Teachers are bailing out of our local schools. Why?

More than 500 teachers have left our local schools during the past four years, and 63 percent of them resigned, choosing to work in another community or another field. That includes 86 who headed for the exit so far during the current fiscal year, which runs until the end of June.

Those are alarming numbers, when you consider that the rampant and ongoing turnover of teachers disrupts the educational process – especially when they leave during the academic year – and puts students at a learning disadvantage.

The hard truth here is that teachers who leave usually are replaced by teachers with less classroom experience, if any at all, or by temporary substitutes who lack the necessary expertise.

Liz Cannon, head of the local teachers union, said more than 200 of the district’s 1,100-plus teachers are in their first year in the classroom. She doesn’t know how many will be back for a second.

The challenges of working in our public schools, where teachers too often are disrespected by students and not supported by administrators, are taking a toll – so much so that, for many, the job has lost its appeal.

Teachers throughout the county cite student behavioral issues, pressure to produce better standardized-test scores and a general absence of appreciation from a school district office that operates under a deflating, you’re-lucky-to-work-here management philosophy prevalent since Superintendent Mark Rendell’s arrival in July 2015.

Longtime teachers say more than a few of their younger, new-to-the-classroom colleagues have become disillusioned with their career choice, because they find themselves spending their days dealing with discipline problems and “teaching to the tests,” instead of teaching the lessons students need to succeed in school and life.

And if a teacher dares question school district policy?

“You can’t,” one longtime high school teacher said, speaking on the condition of anonymity because she feared retribution. “Most teachers are on one-year contracts, so next year isn’t guaranteed. They can find a way to not renew you.”

All this for an average yearly salary of $48,000.

“We’ve had a lot of turnover, and that’s likely to continue,” Cannon said. “A lot of teachers get to a point where they decide they don’t want to put up with it, anymore. And with the economy doing well, they have options.”

Apparently, there are better jobs out there – jobs that offer a more pleasant and fulfilling work environment; jobs that don’t send them home feeling frustrated, intimidated and insecure.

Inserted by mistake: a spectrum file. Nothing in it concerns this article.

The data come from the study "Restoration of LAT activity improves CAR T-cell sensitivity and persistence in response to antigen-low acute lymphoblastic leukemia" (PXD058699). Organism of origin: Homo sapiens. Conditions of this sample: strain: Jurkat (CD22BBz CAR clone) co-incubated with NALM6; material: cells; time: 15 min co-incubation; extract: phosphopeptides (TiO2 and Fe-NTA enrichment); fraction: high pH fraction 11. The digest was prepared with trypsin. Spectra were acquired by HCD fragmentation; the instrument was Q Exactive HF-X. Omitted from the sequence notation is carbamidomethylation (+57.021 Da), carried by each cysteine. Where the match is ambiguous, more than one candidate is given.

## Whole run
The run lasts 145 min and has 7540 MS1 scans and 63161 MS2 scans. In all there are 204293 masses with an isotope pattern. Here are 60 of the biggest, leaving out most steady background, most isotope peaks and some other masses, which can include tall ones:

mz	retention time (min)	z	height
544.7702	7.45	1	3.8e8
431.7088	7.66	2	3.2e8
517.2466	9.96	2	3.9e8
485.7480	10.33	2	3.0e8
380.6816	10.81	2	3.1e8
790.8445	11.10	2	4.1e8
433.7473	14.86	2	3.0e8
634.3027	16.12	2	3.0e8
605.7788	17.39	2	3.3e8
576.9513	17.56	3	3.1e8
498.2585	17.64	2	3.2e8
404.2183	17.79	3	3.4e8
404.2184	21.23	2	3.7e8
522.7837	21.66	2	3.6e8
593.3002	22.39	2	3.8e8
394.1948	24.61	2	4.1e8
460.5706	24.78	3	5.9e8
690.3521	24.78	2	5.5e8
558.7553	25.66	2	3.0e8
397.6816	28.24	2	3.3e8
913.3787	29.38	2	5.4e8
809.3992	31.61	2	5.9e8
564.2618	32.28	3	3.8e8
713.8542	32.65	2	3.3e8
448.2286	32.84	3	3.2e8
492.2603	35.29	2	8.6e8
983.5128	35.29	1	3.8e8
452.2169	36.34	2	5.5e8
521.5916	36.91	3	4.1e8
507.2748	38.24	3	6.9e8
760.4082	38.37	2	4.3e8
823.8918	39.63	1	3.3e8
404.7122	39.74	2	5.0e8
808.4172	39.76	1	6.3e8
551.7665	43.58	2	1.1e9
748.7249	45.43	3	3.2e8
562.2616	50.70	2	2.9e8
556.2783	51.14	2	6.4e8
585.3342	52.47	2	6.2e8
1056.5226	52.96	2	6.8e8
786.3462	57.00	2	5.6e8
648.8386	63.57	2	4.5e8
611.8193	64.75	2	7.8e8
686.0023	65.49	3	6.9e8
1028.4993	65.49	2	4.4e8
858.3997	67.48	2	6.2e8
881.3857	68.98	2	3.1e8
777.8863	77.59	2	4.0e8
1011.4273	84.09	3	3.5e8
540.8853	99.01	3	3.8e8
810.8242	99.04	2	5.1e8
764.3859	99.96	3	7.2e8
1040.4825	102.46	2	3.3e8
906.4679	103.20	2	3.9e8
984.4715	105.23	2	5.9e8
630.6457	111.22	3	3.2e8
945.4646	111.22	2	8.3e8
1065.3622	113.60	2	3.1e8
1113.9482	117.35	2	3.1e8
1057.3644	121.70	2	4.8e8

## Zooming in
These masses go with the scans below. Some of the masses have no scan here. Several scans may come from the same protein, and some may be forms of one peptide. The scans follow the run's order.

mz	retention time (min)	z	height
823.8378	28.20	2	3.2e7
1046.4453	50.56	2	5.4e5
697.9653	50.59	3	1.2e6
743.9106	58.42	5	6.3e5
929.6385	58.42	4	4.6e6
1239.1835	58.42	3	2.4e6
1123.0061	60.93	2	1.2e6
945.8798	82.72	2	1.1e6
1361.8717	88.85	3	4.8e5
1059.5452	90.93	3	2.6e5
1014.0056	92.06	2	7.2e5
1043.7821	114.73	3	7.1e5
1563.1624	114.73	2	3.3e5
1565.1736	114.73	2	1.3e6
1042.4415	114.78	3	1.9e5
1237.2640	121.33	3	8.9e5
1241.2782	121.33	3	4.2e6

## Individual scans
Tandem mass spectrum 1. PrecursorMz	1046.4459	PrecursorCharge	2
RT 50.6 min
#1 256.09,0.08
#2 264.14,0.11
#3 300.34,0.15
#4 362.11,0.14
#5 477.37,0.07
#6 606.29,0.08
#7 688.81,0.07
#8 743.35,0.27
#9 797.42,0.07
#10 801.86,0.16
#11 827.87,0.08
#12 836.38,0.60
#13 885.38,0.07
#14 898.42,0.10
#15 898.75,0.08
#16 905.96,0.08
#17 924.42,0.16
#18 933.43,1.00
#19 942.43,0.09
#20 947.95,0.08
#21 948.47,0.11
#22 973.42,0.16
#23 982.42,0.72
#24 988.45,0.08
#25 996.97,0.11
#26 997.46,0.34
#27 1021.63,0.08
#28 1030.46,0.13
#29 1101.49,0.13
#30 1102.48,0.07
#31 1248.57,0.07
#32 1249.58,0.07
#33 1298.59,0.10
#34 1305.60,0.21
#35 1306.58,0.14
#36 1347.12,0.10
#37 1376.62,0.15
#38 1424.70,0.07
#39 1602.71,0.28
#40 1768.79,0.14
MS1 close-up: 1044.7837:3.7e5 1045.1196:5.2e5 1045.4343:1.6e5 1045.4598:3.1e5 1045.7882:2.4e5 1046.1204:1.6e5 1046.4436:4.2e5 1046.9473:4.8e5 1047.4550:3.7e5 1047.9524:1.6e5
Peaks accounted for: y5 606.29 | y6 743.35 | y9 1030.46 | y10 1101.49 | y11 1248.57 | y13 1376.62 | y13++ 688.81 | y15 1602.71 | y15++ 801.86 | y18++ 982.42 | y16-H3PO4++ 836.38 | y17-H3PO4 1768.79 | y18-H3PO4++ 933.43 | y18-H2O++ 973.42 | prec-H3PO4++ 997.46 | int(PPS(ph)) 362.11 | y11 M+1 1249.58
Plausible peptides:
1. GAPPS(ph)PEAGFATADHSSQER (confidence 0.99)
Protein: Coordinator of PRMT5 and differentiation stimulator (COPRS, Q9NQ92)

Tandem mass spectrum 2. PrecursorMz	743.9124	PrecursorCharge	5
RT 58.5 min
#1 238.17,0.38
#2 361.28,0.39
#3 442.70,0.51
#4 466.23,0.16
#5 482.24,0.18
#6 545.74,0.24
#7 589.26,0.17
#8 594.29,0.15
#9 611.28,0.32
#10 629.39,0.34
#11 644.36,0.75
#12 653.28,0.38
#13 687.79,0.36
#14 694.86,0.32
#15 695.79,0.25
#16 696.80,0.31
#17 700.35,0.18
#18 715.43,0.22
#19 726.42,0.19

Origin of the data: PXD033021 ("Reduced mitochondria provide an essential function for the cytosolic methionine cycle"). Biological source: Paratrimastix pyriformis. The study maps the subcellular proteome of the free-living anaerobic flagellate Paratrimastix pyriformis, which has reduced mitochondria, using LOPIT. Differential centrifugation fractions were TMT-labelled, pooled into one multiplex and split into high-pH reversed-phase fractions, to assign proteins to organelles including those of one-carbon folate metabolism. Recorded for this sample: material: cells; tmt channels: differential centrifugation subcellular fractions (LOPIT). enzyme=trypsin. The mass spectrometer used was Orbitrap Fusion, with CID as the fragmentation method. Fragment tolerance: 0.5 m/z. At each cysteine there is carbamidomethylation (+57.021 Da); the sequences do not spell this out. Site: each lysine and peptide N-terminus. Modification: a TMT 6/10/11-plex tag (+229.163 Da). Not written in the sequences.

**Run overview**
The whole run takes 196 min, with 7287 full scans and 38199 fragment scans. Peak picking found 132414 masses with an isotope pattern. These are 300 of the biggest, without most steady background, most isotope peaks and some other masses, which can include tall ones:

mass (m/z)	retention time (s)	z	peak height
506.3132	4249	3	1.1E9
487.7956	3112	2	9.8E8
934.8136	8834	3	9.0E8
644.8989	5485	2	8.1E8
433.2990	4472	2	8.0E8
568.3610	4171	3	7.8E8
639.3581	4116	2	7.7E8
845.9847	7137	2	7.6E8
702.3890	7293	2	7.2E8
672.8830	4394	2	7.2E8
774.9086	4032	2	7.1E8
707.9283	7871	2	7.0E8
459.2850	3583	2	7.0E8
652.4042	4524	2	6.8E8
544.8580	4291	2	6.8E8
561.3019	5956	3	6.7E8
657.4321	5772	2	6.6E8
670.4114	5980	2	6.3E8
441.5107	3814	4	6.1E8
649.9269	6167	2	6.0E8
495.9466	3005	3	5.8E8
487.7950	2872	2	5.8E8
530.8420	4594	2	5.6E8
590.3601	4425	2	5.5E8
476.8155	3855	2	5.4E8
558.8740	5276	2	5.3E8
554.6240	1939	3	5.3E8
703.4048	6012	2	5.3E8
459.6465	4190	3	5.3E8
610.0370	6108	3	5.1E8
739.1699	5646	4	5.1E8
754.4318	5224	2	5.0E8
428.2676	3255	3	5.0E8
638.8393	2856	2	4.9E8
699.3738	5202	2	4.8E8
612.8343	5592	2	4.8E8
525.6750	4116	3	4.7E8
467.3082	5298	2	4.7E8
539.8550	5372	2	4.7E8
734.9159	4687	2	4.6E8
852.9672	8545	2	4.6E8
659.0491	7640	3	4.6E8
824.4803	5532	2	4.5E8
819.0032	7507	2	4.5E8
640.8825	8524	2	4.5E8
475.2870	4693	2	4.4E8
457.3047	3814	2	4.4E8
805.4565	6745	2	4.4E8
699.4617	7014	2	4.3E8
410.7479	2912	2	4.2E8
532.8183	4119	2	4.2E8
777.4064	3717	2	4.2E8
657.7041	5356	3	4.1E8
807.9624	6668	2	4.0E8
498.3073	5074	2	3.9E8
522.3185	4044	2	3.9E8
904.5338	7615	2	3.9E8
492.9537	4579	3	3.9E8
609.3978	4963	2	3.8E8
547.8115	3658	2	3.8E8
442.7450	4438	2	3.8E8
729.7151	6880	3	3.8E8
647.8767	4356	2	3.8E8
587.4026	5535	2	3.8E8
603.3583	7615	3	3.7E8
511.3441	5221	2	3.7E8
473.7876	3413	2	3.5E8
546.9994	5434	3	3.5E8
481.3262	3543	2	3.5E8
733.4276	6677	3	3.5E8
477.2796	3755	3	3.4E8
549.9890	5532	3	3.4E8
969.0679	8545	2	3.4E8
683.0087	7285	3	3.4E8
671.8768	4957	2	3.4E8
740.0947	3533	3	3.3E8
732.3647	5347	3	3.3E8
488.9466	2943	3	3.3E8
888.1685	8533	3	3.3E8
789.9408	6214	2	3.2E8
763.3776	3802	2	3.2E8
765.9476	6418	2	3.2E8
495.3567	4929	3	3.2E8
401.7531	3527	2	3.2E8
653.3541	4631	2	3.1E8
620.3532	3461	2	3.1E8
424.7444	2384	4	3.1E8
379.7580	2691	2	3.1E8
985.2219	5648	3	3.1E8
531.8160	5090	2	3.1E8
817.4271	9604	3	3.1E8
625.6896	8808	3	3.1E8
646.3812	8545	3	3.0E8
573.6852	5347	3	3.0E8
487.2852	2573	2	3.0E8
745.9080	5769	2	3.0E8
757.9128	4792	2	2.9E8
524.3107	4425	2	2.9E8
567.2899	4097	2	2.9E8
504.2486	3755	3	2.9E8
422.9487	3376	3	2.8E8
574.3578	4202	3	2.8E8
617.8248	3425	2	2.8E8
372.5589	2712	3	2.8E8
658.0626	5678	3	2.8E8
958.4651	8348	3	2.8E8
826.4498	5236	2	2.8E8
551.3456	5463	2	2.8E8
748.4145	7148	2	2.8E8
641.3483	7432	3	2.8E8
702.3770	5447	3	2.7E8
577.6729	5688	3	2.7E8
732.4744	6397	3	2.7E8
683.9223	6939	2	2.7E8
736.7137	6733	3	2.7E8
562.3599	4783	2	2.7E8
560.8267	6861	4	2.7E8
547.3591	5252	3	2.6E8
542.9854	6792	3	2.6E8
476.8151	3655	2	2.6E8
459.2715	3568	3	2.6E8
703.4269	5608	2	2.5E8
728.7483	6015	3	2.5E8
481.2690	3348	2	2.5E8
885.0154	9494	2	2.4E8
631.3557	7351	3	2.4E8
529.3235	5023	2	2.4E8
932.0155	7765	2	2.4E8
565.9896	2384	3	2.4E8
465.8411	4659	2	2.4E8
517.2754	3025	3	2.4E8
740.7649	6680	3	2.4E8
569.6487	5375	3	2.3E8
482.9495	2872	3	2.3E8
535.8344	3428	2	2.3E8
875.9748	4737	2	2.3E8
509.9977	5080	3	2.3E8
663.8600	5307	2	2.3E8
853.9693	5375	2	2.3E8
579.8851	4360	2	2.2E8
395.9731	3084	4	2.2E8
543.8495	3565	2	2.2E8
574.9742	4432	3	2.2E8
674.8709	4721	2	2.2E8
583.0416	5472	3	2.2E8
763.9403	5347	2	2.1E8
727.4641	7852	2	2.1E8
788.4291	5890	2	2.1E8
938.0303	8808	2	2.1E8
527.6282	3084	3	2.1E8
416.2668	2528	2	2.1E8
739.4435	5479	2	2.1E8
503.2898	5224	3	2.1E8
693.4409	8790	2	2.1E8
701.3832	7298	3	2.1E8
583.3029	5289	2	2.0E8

According to Florida Department of Education statistics, 523 teachers have left the Indian River County School District the past four school years, including 330 (63 percent) that chose to resign. The others either retired, were terminated or didn’t have their annual contracts renewed.

Of the 330 who’ve resigned, 135 did so during the actual school year. Teachers’ mid-year resignations, in fact, jumped 15 percent from 25 in 2016-17 to 40 in 2017-18.

“It’s really difficult to get full-time teachers mid-year,” Cannon said, “so those positions are often filled with long-term substitutes.”

Eighty-six teachers have left the district since July 1, the beginning of the 2018-19 fiscal year, including 59 who resigned and 37 who’ve quit since classes began in August – and more departures are expected between now and June 30, the end of the fiscal year.

As a result of so many departures during Rendell’s reign, we’re seeing a disturbing trend: More of our teachers have less classroom experience.

DOE statistics show that teachers working in the county’s schools averaged only 9.9 years of experience in 2017-18, down from 10.3 years in 2016-17 and 11.3 years in 2015-16, making us rank 50th out of Florida’s 67 counties in 2018 in average years of experience.

By comparison, Brevard ranked 2nd best in the state averaging 13.88 years and even St. Lucie ranked above us in 45th place. That’s all cause for concern, especially since the district ranked 13th in teacher pay during the 2017-18 school year, when the average salary here was $48,399, slightly above the state average of $48,168.

The relatively high salaries paid here makes it harder to explain why teachers are leaving in droves.

But in this district, the job of teaching has become thankless – and that’s the superintendent’s fault, because he’s the CEO, he sets the tone and it’s his job to make the county’s schools a desirable place to work.

He’s failing.

And it’s no coincidence that teachers aren’t the only ones heading for the exits. Three assistant superintendents (Bruce Green, Amy Purcell and Carter Morrison) resigned in a 5 ½-month span during the second half of last year.

And School Board Chairman Laura Zorc said she has heard from other unhappy administrators and staffers who’ve told her they’re teetering, waiting to see if the superintendent keeps his job.

As of Monday, Rendell’s future with the district remained in doubt. The board was scheduled to meet Tuesday to resume its discussions about Rendell’s fate – no vote was expected – and whether to launch a search for a new superintendent.

As for the large number of faculty departures that occurred on his watch, Rendell attributed the exodus to “some leadership issues in schools.”

In other words, he blamed the principals. Rendell said he “made leadership changes at those schools,” and the retention rates at those schools improved.

But have they? The numbers are still going the wrong way.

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